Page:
September 7, 1998
Lisa Allen/staff photo
(From left) Bryce Lilly, Jim Ausland, Hank Reverman and Doug Freeman swap tales of adventure.
by Lisa Allen
KENMORE--After months of fighting an invading Japanese army in the Philippines just after the onset of World War II, American serviceman Bryce Lilly, and what remained of his unit, began preparing to fight to the death on the morning of April 9, 1942.
"That's what we were ordered to do," he said during lunch with friends last week. "But we had a courageous general who made his way through enemy lines to surrender his troops so we wouldn't all be killed."
Lilly then became part of what was later called the Bataan Death March-a brutal, forced journey in which the captives were walked for days, with little rest and no water. Soldiers who stepped out of line to relieve themselves were shot by the Japanese soldiers, he said. Others collapsed in the searing heat.
Surviving the march, he spent the next four years in various Japanese prison camps. When he was liberated in 1945 he weighed 80 pounds, having survived-while working up to 24 hours a day-on just two handfuls of cooked rice and some grass soup each day.
Although the extended malnutrition resulted in various illnesses, including malaria, it left few long-term effects. Swapping tales with a group of buddies at Denny's Restaurant on Bothell Way, Lilly looked the picture of health.
Lilly, a Kenmore resident, and the same group of friends have been meeting for lunch on a regular basis for almost 30 years, sharing stories of adventure, flying and war.
Hank Reverman, a former World War II pilot, is there. In fact, the business he started after the war, Lake Union Air Service, was where all the group members originally met each other.
From its inception, the seaplane base on Lake Union was always more than just a place to charter airplanes or learn to fly. Because of its location close to downtown and the constant activity, it was a magnet for airplane lovers or even those who wanted to shoot the breeze on a lunch break.
Lilly worked next door at a realty office with another member of the group, Jim Ausland, who later spent years restoring vintage fighter planes and bombers in a hangar on Boeing Field. That hangar is now used by Microsoft co-founder Paul Allen.
Ausland, also a World War II veteran of the Pacific Theater, is a walking airplane encyclopedia, who can answer just about any question on the subject.
Doug Freeman, a Kirkland dentist who built his own helicopter, and Harry Olson, a pilot/contractor whose company was involved in building the Kingdome, are also regulars.
Reverman tells of his background as a flight officer in the Air Transport Command. In 1944 he was sent to Calcutta, India, to fly C-47's over the Himalayas to China. To get there, pilots flew from South America across the Atlantic to Ascension Island, then across the breadth of Africa before reaching India.
"The Himalayas have the worst weather in the world to fly in," he tells the group. "We often faced winds of a hundred miles an hour and raindrops the size of dinner plates."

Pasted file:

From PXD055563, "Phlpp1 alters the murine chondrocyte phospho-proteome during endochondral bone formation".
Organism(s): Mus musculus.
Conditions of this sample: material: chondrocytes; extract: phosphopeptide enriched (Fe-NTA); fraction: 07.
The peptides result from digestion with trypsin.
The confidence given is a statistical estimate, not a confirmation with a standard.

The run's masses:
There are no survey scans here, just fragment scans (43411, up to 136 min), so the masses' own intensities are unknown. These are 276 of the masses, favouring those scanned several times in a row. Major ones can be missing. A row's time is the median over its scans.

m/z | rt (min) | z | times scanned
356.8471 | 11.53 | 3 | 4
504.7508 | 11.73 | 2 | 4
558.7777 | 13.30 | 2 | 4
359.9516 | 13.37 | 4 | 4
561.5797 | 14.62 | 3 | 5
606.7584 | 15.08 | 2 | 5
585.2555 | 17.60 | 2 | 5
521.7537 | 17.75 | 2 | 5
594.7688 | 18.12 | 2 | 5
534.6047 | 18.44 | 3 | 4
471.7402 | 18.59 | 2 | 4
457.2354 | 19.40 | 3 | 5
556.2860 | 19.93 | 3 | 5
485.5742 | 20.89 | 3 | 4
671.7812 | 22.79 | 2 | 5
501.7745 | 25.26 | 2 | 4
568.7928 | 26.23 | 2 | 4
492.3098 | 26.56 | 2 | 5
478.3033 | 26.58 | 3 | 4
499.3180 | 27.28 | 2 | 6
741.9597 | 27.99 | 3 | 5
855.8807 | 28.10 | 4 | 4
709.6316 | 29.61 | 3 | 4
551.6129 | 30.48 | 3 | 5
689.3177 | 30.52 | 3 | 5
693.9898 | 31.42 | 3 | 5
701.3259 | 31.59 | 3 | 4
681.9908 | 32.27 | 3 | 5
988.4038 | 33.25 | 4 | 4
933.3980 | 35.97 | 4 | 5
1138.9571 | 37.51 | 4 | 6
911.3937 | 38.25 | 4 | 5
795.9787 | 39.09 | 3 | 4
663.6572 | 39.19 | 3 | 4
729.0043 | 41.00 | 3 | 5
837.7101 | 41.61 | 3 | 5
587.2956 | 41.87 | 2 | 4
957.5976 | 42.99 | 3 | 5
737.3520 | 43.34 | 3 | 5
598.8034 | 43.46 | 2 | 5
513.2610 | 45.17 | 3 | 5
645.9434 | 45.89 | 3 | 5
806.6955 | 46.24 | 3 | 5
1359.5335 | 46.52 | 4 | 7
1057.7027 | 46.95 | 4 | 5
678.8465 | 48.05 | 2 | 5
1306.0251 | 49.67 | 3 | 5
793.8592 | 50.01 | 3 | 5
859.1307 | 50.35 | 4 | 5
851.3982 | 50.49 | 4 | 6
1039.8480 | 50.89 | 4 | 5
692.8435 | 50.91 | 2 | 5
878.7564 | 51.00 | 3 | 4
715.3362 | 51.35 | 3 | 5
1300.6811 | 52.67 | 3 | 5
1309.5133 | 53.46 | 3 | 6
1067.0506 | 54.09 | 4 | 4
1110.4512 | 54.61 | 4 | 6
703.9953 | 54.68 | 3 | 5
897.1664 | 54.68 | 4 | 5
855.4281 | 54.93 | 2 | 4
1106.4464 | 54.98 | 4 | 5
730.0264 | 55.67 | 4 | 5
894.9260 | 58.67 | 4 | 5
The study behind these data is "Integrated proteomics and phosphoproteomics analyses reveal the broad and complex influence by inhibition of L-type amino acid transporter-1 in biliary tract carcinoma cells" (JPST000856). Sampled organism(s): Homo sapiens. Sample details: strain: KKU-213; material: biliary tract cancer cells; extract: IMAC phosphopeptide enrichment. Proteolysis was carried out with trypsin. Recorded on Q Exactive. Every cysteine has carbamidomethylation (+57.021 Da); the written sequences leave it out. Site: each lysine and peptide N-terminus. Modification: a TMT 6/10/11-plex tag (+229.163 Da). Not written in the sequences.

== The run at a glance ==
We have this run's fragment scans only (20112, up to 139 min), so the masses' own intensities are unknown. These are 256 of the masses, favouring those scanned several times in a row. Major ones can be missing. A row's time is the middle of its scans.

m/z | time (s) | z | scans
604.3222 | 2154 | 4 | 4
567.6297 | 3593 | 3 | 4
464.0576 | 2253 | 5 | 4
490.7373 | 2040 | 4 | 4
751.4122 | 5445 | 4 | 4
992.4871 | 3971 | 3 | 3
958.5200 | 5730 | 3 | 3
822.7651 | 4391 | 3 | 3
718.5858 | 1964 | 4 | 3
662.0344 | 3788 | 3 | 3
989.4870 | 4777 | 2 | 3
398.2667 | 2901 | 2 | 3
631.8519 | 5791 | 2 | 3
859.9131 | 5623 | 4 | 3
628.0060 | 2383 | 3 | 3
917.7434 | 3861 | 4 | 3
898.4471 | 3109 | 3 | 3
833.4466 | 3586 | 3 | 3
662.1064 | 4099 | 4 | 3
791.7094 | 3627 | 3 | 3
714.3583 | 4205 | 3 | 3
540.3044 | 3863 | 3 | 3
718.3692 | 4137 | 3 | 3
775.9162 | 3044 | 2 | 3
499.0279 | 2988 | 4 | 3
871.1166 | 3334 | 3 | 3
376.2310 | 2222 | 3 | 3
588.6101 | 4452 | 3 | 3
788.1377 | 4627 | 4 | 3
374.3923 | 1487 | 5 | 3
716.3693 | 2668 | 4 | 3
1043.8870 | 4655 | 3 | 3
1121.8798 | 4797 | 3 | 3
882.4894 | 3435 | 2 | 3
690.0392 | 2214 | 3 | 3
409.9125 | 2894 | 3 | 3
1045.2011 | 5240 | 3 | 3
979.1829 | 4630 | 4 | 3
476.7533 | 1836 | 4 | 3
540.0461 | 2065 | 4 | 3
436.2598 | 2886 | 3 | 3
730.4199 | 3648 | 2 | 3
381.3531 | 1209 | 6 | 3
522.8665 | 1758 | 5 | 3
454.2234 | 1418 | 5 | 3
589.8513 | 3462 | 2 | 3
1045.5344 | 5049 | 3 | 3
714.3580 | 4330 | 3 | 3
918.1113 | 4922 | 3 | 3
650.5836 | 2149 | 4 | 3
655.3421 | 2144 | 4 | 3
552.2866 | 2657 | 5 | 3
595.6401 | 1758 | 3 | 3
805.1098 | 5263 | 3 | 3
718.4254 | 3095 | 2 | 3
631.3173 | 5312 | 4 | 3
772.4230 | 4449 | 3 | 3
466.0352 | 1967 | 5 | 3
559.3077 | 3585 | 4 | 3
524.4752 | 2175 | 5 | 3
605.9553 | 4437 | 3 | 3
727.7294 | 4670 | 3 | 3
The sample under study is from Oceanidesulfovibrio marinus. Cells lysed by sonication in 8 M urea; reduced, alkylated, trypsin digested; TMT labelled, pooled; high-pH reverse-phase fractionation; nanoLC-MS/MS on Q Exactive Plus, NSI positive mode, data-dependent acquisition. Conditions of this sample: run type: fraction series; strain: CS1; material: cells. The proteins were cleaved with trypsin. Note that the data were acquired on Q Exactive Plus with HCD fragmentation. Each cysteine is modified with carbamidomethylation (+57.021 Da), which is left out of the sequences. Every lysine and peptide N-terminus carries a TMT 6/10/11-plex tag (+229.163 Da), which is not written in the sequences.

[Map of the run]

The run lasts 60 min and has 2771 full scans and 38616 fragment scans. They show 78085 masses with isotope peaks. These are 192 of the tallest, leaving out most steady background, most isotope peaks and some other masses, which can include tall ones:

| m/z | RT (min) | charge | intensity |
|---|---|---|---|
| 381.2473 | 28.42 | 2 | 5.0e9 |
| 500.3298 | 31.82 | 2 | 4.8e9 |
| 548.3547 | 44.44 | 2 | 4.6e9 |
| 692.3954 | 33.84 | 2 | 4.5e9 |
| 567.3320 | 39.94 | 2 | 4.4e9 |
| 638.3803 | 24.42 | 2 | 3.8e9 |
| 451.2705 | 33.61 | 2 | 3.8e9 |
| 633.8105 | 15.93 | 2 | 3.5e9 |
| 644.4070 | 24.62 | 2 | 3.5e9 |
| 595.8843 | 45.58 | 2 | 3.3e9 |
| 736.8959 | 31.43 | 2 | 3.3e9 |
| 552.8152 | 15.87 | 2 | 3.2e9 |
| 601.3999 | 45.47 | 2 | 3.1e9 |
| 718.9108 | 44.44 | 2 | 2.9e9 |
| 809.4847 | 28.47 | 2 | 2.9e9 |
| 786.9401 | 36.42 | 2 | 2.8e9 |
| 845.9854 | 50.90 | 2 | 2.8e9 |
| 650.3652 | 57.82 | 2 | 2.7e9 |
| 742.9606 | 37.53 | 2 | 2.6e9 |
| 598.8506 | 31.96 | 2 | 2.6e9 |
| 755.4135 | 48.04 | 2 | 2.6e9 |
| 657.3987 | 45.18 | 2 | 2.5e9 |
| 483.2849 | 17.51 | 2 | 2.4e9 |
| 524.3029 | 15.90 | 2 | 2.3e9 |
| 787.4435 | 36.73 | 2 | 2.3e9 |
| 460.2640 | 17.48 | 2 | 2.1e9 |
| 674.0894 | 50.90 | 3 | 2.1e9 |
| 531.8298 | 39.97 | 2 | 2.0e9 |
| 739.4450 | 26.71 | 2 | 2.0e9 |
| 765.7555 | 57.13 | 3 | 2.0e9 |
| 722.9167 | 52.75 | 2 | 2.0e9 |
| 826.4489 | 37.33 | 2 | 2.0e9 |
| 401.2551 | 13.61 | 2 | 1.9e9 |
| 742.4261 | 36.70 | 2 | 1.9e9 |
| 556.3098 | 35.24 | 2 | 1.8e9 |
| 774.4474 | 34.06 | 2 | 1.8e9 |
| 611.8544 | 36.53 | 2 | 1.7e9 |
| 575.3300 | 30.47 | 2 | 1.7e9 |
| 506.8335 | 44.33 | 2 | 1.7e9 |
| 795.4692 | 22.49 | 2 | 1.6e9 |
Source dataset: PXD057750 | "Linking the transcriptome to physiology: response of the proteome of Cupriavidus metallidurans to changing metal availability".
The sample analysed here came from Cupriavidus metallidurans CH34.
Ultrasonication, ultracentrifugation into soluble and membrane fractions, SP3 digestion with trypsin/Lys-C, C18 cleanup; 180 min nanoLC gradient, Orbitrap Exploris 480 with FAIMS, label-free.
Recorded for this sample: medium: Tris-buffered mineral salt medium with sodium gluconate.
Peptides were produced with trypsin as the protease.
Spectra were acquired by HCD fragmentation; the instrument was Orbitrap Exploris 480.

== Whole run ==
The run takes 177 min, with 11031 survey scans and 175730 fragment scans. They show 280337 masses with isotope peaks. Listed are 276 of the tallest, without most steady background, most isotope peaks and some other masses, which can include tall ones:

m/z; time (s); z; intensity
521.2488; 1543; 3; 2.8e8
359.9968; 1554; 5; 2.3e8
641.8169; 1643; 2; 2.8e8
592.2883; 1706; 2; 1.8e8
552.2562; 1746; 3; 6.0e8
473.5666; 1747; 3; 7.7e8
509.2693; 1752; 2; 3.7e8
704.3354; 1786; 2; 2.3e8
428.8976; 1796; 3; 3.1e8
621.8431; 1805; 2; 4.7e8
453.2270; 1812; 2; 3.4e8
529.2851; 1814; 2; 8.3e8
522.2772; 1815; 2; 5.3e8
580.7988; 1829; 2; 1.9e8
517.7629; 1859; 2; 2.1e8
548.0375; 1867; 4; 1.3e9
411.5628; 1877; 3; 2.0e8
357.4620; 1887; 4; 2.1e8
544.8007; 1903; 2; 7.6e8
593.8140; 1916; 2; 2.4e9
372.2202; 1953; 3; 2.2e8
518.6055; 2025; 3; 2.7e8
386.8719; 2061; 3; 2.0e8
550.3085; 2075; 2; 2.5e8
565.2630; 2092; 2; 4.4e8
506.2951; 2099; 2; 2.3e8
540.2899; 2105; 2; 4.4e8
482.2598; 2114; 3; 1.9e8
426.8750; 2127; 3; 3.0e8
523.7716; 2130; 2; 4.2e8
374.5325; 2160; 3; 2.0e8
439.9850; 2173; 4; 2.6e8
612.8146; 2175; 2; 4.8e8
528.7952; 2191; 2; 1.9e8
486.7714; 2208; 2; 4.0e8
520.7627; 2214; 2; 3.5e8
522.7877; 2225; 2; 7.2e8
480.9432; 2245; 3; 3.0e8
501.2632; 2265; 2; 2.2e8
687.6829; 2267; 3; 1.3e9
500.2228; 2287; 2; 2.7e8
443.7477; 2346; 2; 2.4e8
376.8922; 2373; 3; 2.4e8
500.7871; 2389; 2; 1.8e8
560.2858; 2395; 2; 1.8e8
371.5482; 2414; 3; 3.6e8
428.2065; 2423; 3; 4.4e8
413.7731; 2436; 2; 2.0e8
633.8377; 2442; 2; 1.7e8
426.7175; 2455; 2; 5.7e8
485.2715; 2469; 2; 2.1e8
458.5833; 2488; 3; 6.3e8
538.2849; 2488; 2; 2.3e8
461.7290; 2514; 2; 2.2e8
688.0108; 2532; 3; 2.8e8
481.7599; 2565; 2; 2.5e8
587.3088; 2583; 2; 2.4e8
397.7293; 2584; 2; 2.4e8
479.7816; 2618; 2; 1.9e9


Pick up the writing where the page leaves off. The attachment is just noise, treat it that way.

He said his first flight over the mountains was in the dark. "When we got to the airport in China, the runway we were supposed to land on had just been bombed and Japanese Zeros were flying under the airplane."
But in the storytelling department nobody can outdo Lilly when he speaks of his experiences as a wartime prisoner. And when he speaks, there is a hushed silence, almost reverently, for one who survived so much misery.
Lilly was a young crew chief for a P-40 fighter base in the Philippines in 1942. But when the planes left the base after the Japanese invaded early in the year, his Army Air Force group was pressed into service as infantry members.
They tried their best to repel a vicious Japanese assault, but it was all in vain.
"They pounded us for days," he said. "We were ordered to fight to the death. But we had little to fight with. I had a bunch of grenades and none of them worked. They were left over from World War I."
But he was fortunate to find a .45 pistol, with which he surprised five Japanese soldiers in a foxhole. Lilly was the only one to come out alive.
Movies, such as the recently released Saving Private Ryan,can recreate just about everything about battle but the smell, he said.
"The smell of death was everywhere," he said. "And the smell and the roar of gunfire. Everything was dead. Even the trees were cut to shreds."
That smell would saturate his senses for the next four years, from the early fighting to the Death March, to various prison camps.
"Starvation in the camps often led to a fatal pneumonia," he said. "Others were shot or beaten by guards. The guards seemed to enjoy watching other people suffer."
He told his lunchtime friends that one camp he was in had about 1,000 men in the beginning. Four months later, there were 10 left alive.
"I have buried thousands of servicemen myself," he says. "We stacked them up like cordwood. It was so sad. They were all young men who wanted to live."
Lilly often speaks at schools about his wartime experiences. Although he says he is surprised by the number of people who have no knowledge of that part of the war, he is heartened by the reaction of school kids who appreciate learning about it.
Reverman asked Lilly if he prayed during his ordeal.
"Are you religious?" Reverman asked.
"Not really," Lilly answered. "Not for myself, anyway. But I did pray for my family members at home. Maybe God was trying to teach me a lesson."